Absolutely! We are excited to collaborate with the Jefferson College of Nursing to offer an accelerated second degree Bachelor of Science in nursing program with assured admission to the Master of Science in midwifery. You can learn more hereWe encourage students to apply during their final semester of nursing school or prerequisite courses. Nursing students who will be bypassing the CM pathway will need to take the NCLEX and be licensed in at least one state prior to the start of classes.  All prerequisites must be completed within 10 years of application.

The Midwifery Institute frequently offers students a small grant during their clinical semesters. Thomas Jefferson University also offers a competitive graduate assistantship.  We encourage all interested applicants to explore the Health Resources and Services Administration (HRSA) website for scholarship and grant opportunities. HRSAs primary function is to improve access to health care for vulnerable and medically underserved populations. Additionally, the ACNM Foundation awards student scholarships.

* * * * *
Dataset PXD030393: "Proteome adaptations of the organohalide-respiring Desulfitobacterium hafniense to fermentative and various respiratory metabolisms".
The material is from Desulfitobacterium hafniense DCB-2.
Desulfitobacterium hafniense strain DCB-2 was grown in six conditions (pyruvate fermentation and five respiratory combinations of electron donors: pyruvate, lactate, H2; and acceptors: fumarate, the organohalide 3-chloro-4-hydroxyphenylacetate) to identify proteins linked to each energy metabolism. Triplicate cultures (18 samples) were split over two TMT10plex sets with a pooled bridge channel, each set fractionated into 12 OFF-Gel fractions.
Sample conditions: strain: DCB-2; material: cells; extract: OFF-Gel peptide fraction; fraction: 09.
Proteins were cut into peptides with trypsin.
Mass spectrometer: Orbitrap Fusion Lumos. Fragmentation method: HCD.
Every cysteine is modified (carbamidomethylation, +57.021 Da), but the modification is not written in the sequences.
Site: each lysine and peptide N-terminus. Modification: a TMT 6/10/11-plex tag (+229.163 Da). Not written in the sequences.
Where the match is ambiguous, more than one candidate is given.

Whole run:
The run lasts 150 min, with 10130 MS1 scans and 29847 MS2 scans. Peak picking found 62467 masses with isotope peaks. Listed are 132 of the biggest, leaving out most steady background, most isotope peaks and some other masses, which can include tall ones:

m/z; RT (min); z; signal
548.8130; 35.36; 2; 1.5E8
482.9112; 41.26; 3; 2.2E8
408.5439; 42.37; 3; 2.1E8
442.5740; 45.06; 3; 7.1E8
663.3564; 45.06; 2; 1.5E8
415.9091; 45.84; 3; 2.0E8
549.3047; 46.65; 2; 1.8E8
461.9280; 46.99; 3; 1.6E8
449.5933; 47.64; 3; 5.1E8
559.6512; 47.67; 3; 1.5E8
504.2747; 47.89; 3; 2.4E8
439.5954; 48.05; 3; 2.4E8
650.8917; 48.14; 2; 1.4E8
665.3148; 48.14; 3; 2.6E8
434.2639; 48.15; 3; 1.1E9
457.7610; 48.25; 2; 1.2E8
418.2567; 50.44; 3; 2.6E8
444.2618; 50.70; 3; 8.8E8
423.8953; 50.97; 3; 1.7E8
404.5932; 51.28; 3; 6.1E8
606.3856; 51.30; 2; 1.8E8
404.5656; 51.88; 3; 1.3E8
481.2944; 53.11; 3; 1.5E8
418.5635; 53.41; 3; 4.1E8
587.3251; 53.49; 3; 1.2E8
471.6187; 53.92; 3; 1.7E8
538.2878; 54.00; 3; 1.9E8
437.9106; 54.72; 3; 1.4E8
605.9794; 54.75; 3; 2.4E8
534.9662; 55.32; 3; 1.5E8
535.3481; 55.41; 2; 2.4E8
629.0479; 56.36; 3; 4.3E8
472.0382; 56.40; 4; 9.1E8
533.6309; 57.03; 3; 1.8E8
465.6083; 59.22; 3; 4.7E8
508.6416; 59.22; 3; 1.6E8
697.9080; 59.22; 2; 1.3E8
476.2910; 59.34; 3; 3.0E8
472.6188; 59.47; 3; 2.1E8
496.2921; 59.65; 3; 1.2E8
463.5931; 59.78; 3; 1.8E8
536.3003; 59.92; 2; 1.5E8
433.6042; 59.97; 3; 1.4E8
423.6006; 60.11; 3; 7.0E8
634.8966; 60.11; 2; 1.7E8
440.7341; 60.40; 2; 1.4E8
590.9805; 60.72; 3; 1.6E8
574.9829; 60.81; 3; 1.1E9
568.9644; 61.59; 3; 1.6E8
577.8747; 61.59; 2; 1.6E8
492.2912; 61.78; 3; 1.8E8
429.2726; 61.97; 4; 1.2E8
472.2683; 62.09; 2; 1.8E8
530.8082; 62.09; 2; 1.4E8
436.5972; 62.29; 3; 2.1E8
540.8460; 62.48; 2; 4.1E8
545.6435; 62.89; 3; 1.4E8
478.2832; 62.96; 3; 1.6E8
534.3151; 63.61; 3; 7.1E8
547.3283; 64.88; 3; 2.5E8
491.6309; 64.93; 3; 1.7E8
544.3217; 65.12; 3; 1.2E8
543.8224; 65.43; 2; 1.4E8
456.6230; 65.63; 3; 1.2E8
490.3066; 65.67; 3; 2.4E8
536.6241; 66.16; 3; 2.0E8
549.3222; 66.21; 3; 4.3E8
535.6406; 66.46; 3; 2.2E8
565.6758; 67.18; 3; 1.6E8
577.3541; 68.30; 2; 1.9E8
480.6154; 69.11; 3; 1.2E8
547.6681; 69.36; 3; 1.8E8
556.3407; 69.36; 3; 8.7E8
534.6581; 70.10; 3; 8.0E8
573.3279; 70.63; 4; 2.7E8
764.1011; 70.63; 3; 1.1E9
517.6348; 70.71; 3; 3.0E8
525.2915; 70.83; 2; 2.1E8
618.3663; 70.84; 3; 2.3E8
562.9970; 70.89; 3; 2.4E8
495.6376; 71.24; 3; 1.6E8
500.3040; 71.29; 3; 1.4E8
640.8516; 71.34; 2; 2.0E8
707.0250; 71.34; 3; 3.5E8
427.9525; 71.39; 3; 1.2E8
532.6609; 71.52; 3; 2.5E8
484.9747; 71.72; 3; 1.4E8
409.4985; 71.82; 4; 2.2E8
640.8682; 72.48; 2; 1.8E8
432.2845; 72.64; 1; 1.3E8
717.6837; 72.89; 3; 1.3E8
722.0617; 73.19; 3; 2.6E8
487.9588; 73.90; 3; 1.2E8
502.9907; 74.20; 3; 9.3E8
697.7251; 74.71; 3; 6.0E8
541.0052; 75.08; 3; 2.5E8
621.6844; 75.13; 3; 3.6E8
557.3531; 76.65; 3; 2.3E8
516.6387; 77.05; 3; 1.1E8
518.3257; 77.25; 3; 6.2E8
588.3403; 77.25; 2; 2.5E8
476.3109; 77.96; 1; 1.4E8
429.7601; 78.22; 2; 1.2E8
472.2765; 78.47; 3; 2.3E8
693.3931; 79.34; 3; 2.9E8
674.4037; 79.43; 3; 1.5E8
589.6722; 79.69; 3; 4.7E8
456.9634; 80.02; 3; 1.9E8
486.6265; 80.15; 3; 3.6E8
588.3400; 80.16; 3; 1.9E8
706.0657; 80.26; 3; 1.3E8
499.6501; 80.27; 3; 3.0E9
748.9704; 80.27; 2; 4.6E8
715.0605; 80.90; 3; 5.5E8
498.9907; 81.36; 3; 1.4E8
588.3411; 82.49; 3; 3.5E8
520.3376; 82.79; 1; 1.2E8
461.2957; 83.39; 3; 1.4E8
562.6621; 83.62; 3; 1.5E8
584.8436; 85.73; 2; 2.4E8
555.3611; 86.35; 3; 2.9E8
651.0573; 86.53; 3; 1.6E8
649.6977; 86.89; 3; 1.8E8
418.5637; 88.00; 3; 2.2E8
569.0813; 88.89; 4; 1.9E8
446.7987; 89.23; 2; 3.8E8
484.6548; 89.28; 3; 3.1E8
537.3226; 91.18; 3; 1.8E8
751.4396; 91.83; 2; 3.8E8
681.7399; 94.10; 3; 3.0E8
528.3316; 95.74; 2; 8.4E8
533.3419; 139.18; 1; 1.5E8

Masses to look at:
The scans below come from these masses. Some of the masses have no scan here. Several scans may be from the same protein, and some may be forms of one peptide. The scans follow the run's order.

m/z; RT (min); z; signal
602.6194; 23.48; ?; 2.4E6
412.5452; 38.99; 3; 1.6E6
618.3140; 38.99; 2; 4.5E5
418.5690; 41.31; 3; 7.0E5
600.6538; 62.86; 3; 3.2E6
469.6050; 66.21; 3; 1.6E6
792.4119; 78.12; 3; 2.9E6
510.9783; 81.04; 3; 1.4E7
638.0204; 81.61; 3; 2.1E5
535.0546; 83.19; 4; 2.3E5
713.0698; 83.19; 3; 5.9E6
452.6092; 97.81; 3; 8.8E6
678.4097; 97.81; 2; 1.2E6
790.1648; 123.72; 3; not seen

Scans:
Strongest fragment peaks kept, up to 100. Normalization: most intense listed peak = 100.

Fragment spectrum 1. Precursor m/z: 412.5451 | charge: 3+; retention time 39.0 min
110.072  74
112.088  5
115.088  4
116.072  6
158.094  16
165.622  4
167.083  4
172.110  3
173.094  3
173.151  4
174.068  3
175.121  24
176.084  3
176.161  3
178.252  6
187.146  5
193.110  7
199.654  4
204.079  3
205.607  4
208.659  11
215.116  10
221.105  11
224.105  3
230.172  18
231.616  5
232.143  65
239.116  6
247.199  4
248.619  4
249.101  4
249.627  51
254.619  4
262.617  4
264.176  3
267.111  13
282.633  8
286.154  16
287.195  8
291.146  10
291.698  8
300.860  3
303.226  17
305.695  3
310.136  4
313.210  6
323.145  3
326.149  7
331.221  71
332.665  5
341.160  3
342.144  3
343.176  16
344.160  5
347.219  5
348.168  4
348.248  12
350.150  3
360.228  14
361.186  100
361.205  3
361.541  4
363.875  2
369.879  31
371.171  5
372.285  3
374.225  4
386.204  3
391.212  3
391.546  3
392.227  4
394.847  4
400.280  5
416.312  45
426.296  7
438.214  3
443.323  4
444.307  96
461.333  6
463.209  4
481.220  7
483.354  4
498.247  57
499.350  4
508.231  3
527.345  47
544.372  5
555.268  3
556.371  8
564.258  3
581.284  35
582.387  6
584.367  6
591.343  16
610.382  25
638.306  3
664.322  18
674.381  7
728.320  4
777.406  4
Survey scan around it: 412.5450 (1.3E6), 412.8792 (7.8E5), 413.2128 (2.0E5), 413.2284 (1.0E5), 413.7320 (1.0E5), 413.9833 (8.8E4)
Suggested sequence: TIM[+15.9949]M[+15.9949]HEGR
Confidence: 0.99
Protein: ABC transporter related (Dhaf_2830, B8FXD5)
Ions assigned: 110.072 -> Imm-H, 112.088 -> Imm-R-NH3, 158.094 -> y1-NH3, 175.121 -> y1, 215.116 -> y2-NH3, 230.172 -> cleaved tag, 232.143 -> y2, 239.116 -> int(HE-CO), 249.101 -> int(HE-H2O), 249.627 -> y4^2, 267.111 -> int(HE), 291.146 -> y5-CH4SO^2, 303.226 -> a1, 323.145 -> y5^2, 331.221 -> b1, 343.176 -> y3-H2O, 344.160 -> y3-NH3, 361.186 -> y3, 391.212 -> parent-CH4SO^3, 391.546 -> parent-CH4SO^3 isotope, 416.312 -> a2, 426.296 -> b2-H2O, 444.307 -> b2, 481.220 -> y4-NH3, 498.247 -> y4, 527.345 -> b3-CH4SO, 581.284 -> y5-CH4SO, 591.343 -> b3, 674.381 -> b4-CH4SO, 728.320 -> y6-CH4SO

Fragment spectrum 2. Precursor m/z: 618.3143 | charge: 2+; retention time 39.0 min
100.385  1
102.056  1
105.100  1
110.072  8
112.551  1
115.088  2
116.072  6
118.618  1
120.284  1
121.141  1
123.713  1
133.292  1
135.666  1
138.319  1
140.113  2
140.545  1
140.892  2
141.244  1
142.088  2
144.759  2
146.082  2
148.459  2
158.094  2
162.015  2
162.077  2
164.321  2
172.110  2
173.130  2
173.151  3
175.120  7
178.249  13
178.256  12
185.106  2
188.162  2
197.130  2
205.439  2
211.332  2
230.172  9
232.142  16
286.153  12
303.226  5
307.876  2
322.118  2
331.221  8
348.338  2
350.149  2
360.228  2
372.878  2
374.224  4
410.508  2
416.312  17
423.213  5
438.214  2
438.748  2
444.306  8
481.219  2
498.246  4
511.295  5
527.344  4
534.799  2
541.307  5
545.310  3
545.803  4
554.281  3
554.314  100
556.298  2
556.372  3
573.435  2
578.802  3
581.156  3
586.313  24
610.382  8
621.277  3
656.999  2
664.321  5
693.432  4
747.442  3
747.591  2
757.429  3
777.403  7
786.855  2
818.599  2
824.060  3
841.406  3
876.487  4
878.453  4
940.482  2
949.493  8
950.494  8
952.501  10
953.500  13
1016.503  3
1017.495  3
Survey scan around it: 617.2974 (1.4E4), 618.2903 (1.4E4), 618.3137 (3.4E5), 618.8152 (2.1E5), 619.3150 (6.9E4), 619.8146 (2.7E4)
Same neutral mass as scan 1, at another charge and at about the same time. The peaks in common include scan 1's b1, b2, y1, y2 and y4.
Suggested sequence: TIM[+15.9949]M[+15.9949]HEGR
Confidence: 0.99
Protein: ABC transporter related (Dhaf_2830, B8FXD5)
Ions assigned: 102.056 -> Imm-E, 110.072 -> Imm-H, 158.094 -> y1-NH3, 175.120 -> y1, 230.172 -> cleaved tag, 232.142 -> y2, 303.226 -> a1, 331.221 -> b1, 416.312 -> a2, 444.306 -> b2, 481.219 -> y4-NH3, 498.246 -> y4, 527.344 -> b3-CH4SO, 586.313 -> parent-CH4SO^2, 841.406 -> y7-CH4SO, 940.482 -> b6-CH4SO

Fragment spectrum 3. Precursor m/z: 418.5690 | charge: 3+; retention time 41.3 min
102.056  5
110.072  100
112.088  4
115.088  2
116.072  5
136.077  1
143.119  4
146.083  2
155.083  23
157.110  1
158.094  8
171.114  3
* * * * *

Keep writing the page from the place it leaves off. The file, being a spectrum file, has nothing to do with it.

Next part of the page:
For questions about any of the program tuition costs and fees, please refer to the graduate section of the Student Accounts website.

Yes, if you have already earned a bachelor’s degree, you are encouraged to apply to the Full-time Accelerated Coursework Track (FACT program) at the Jefferson College of Nursing to earn your BSN, RN in one to two years with assured admissions to the Midwifery program.

If you do not already have a bachelor’s degree, you are encouraged to apply to one of our undergraduate majors in pre-nursing, pre-medical studies, or in pre-health sciences.

Yes, the Jefferson College of Population Health offers accelerated training for future healthcare professionals. The MPH LEAP program is an accelerated course of study designed to increase the number of healthcare professionals who have advanced training in leadership, evidence-based practice, research application and disease prevention with the goal of promoting wellness and addressing the social determinants of health. You are encouraged to apply to both the MPH LEAP program and simultaneously to the either the MS or the Graduate Certificate in Midwifery.